MEMORIES — Dot Brown, now 95, has fond recollections of her life as a member of the Hotel Putnam family. Her husband, Bob, who died in 2008, was the grandson of Benjamin Edward Brown, who built the Hotel Putnam in 1923.

Editor’s note: DeLandite Dot Brown married into the Hotel Putnam family in 1953. Here she shares her memories of the historic hotel, which were compiled by her daughter Terry Brown.

How could you?

How could you tear down the memories?

DeLand gets to be a streetlight city with no history left, no landmarks, no memories left.

How can you tear down that historic, once-beautiful hotel, our Hotel Putnam?

One look at those weary walls now – walls that speak of my story, your story, our story – one must stop, listen, weigh in. We must shore up those walls and stories, meet one another, sample the menu, hear the music, learn the lessons, create new stories together. 

Shore up those worthy walls!

My introduction to the Putnam

I was first introduced to the grand Hotel Putnam during a weekend stay in November of 1952 when I was recruiting rising college students for Brenau College in Gainesville, Georgia. It was College Day for Stetson University, and I had been invited to attend by a Stetson representative. 

I thought DeLand was the prettiest town in Florida, with its tree-lined streets, and the hotel was the finest I’d ever seen. From my comfortable second-floor room, I could hear muffled cheers, songs and laughter from a distance away, and I called down to the front desk to find out what the excitement was about. 

“It’s a Stetson Homecoming bonfire and football pep rally. ‘Want to go?’” Bob Brown asked.

I married the Hotel Putnam when I married Robert Horton “Bobby” Brown Jr. in June of 1953.

Bob and I lived right next door to the elegant lady, in the perfect cottage, which is barely standing now. It was behind the lovely home of Bob’s mother and father, Sarah Hargreaves Brown and Robert Horton Brown, at 351 W. New York Ave. That home is now gone.

THE COTTAGE — This walkway leads from Florida Avenue and alongside the Athens Theatre to “the perfect cottage” where Bob and Dot Brown lived as newlyweds, behind his parents’ home next door to the Hotel Putnam.

My husband, Bob’s, grandfather, Benjamin Edward Brown, had built the Hotel Putnam in 1923 after The Putnam Inn, previously known as the DeLand Grove House (which was built in 1880 by Henry Addison DeLand himself!) was destroyed by fire in 1921.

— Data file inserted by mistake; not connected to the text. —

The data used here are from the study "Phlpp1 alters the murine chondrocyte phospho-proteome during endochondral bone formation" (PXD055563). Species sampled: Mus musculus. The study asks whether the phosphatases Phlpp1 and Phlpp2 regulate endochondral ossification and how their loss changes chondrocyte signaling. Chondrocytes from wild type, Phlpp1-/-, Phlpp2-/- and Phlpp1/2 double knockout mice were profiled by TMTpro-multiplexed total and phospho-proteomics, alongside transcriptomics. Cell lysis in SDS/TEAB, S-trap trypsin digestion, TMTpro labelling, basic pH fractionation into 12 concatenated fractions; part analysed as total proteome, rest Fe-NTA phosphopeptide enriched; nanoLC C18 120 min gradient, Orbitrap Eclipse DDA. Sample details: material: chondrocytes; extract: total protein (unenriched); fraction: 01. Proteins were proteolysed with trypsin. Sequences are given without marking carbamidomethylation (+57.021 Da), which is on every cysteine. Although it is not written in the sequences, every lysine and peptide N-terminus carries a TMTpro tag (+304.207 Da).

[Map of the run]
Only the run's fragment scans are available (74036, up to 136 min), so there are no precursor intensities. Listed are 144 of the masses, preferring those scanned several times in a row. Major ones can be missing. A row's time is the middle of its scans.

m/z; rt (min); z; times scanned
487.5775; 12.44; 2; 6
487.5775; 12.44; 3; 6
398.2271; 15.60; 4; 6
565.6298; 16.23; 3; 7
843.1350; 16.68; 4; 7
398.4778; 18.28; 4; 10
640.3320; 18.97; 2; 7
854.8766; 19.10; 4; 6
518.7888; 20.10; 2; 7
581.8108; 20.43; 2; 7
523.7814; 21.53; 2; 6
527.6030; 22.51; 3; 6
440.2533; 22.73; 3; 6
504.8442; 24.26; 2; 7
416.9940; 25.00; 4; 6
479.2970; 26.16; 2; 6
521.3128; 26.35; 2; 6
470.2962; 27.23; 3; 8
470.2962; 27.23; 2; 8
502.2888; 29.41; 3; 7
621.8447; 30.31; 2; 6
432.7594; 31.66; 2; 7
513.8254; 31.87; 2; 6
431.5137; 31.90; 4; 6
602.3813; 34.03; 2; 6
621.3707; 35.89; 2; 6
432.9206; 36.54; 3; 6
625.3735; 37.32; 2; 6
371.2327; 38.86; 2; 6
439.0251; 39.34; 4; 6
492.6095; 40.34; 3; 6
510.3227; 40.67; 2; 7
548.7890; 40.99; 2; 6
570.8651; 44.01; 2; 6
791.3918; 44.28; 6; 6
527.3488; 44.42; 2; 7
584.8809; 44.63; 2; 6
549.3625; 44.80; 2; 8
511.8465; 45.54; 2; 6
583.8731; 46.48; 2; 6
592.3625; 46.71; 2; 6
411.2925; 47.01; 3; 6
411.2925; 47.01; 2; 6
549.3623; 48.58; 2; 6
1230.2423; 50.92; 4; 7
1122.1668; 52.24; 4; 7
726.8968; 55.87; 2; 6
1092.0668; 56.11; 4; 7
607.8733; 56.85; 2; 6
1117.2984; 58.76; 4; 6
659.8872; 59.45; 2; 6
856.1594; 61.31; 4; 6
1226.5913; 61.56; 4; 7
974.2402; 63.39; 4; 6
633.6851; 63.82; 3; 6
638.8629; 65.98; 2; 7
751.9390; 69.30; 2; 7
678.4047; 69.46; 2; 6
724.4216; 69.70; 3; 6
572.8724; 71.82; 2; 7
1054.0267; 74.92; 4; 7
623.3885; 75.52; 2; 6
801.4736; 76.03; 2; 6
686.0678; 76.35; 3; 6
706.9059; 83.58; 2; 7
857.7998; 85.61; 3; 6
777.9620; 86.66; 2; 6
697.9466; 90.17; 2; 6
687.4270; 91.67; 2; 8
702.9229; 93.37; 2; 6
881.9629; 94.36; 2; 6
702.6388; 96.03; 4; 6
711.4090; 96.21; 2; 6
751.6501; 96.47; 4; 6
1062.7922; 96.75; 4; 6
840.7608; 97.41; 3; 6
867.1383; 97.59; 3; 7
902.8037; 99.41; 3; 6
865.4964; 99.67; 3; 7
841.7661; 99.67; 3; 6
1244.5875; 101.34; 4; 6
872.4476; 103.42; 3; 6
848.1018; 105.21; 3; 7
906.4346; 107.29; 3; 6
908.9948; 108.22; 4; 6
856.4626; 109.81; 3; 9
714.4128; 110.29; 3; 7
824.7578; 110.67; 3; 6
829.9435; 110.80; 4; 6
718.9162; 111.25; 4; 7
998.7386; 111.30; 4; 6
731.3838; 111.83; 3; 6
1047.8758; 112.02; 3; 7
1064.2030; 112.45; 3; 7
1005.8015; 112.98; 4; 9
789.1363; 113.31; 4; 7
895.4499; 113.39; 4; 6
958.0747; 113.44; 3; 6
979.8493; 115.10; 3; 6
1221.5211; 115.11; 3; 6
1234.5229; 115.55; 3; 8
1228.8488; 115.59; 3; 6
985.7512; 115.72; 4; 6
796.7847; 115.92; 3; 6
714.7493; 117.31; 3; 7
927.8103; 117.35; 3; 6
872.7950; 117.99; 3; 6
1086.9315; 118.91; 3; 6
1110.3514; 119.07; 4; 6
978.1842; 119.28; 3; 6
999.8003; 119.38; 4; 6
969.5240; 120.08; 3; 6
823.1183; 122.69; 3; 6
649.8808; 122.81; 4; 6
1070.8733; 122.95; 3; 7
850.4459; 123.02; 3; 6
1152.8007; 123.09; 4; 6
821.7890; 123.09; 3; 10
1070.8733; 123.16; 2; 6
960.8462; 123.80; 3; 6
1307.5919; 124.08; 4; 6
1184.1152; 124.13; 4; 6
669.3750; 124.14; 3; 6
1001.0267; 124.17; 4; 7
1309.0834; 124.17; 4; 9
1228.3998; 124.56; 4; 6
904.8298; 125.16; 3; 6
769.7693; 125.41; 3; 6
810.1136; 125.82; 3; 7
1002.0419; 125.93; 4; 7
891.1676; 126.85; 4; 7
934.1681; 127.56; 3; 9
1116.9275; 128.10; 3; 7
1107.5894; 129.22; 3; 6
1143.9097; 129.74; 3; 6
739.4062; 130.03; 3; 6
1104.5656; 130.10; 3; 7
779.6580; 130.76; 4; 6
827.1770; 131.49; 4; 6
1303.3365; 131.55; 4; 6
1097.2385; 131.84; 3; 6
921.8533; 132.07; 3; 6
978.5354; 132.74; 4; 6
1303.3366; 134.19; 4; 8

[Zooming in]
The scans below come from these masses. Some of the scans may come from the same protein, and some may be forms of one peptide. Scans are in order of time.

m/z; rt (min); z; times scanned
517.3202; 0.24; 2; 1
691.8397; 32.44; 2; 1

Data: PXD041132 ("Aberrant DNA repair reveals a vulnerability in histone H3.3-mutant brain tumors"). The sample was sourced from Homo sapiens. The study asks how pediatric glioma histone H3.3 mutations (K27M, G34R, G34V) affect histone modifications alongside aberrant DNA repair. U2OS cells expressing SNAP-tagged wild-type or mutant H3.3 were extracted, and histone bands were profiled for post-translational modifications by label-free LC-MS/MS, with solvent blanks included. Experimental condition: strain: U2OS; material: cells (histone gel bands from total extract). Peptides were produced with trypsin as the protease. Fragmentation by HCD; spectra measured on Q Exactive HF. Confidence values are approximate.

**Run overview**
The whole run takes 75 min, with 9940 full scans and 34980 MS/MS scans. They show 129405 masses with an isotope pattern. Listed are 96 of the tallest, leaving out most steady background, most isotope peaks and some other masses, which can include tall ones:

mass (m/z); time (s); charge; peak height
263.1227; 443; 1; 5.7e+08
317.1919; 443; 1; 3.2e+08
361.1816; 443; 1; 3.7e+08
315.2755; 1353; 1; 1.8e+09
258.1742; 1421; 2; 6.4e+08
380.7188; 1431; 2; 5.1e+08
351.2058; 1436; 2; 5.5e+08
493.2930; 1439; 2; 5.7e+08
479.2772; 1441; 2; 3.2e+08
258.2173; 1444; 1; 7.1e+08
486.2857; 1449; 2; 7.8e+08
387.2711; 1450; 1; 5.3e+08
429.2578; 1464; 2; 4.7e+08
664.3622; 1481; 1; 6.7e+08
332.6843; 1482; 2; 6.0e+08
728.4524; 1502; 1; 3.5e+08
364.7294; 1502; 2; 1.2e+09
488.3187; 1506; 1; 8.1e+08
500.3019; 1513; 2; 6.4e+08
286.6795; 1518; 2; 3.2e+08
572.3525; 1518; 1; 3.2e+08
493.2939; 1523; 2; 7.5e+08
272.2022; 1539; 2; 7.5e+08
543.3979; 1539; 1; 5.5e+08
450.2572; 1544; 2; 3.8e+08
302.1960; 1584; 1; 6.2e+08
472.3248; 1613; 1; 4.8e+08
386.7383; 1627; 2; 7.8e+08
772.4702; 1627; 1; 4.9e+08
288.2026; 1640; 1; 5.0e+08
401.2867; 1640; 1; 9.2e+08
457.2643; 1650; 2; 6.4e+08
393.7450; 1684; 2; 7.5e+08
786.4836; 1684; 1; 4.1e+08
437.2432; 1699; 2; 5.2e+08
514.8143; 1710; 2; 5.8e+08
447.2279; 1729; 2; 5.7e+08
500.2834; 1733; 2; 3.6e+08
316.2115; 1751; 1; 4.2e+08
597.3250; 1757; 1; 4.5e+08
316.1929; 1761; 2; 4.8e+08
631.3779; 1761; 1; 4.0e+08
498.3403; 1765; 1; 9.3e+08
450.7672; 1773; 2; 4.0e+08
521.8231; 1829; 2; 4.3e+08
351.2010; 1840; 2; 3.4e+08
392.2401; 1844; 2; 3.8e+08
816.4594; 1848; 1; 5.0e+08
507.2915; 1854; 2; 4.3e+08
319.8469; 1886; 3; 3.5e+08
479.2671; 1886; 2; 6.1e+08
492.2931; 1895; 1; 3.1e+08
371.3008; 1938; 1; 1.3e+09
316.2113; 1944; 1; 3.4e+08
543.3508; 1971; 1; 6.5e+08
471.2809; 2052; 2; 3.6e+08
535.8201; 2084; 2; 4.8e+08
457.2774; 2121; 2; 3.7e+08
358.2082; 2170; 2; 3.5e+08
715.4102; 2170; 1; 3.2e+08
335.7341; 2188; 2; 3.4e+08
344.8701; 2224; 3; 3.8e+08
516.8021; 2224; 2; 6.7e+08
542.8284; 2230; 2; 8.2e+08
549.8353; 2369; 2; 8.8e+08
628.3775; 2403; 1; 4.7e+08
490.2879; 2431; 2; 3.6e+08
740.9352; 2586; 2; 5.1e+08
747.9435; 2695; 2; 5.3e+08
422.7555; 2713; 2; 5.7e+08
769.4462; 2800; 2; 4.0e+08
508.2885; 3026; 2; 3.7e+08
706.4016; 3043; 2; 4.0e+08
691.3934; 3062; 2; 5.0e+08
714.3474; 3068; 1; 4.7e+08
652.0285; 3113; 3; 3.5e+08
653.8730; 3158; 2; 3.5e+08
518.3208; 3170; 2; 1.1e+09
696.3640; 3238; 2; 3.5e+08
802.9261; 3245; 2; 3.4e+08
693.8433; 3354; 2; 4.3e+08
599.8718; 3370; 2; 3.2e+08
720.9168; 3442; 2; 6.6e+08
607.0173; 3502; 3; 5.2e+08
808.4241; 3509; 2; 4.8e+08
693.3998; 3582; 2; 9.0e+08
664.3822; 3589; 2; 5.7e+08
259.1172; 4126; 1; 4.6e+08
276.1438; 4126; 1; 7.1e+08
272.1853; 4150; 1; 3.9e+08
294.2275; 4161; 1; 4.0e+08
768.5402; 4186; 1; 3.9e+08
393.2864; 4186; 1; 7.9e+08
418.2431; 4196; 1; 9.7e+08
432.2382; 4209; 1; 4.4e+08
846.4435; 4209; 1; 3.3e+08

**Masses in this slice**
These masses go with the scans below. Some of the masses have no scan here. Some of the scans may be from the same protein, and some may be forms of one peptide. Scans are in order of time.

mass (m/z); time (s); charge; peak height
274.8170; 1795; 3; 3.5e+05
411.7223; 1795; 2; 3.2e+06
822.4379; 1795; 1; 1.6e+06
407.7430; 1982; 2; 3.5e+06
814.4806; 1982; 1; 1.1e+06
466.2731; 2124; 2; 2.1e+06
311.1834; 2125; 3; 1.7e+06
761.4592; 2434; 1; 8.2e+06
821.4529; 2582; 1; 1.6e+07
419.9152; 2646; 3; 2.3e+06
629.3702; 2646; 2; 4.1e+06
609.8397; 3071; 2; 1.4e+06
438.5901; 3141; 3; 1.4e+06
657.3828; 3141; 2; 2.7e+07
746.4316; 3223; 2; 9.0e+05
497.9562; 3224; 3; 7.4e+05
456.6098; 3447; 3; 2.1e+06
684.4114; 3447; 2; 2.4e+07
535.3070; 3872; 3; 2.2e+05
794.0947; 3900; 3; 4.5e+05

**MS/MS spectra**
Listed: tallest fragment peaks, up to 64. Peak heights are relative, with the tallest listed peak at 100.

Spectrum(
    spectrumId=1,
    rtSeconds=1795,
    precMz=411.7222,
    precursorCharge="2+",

Considered Florida’s first fireproof hotel, the Mediterranean Revival-styled Hotel Putnam was constructed of steel, brick and concrete adorned with a stucco exterior and crowned with a tile roof.

Designed by early-Florida architect William J. Carpenter, the Putnam was avant garde in her day. Carpenter’s works also include DeLand’s first skyscraper, the First National Bank Building, built in 1923, as well as the Scarlett & Jordan Building (1925), and the renovation of the adjacent Landis-Fish Building (1924). He also designed the Cassadaga Hotel (1927) and worked on a number of local schools, two of which are included on the historic registry.

The Hotel Putnam was a winter hotel, as her guests stayed during the North’s cold-weather months. In summer, only the second floor “basic rooms” were open for guests, and the dining room was closed. 

The Cypress Room served as both bar and dining room during the warm-weather period. Chet Shirley and, later, Rudy, normally bartenders in winter, became both cook and bartender in summertime. Our family would often eat dinner in the Cypress Room, served by Rudy or Chet, and surrounded by our dedicated hotel family.

Winter was the Putnam’s time to shine

In winter, the Hotel Putnam sprung to vibrant life. The guests arrived with titanic wardrobe trunks and would stay through until March or April; Bob and I would pick up many of the guests from the train in Daytona Beach. 

The Hotel Putnam’s maitre d’hotel, chef and waitresses would travel as a team from north to south and back again with the seasons, arriving here in late November. The dining-room staff would stay in the annex, which is now gone, behind the hotel. 

The Louisville Colonel Minor League Baseball team lived on the sixth floor, the top floor of the hotel, during spring training, and they would practice out at Spec Martin Memorial Stadium. The players would walk down the walkway in front of our cottage on their way to Downtown each day, tapping on our screen door in good-morning greetings. Our oldest daughter, then 2-year-old Vicki, would run to the door to wave her jubilant hello to the affable athletes.

The Hotel Putnam’s spacious dining room, open for the winter, was luxuriously dressed in white linen tablecloths and adorned with fresh flowers. Sarah Hargreaves Brown, aka “Mother Brown,” would pick the flowers from her sister’s prolific garden at the current location of Yorkfield Square, near the corner of New York and Garfield avenues. 

WELCOME — A notice announces the opening of the 26th winter season — when the Hotel Putnam became a second home to winter-weary Northerners.

Sarah’s sister Ibby Acree had nothing but glorious camellias and fruit trees growing in front of her magnificent home, her gardens stretching from the location of my current Yorkfield Square condominium today (where her stately home then stood) all the way to New York Avenue.

Robert Horton “Brownie” Brown Sr. would regularly drive to Samsula to select the freshest of vegetables — sweet corn, bell peppers, cucumbers, okra, black-eyed peas, sweet onions and tomatoes –  from the farms there.

PROUD PROPRIETOR — Robert Brown Sr., known to family members and hotel guests as “Brownie,” is shown at his Hotel Putnam in 1925 or 1926.

I didn’t have to cook much in the winter, as we usually ate in the little dining room area close to the kitchen. 

The Brown family-run hotel was perpetually collecting the best for her guests.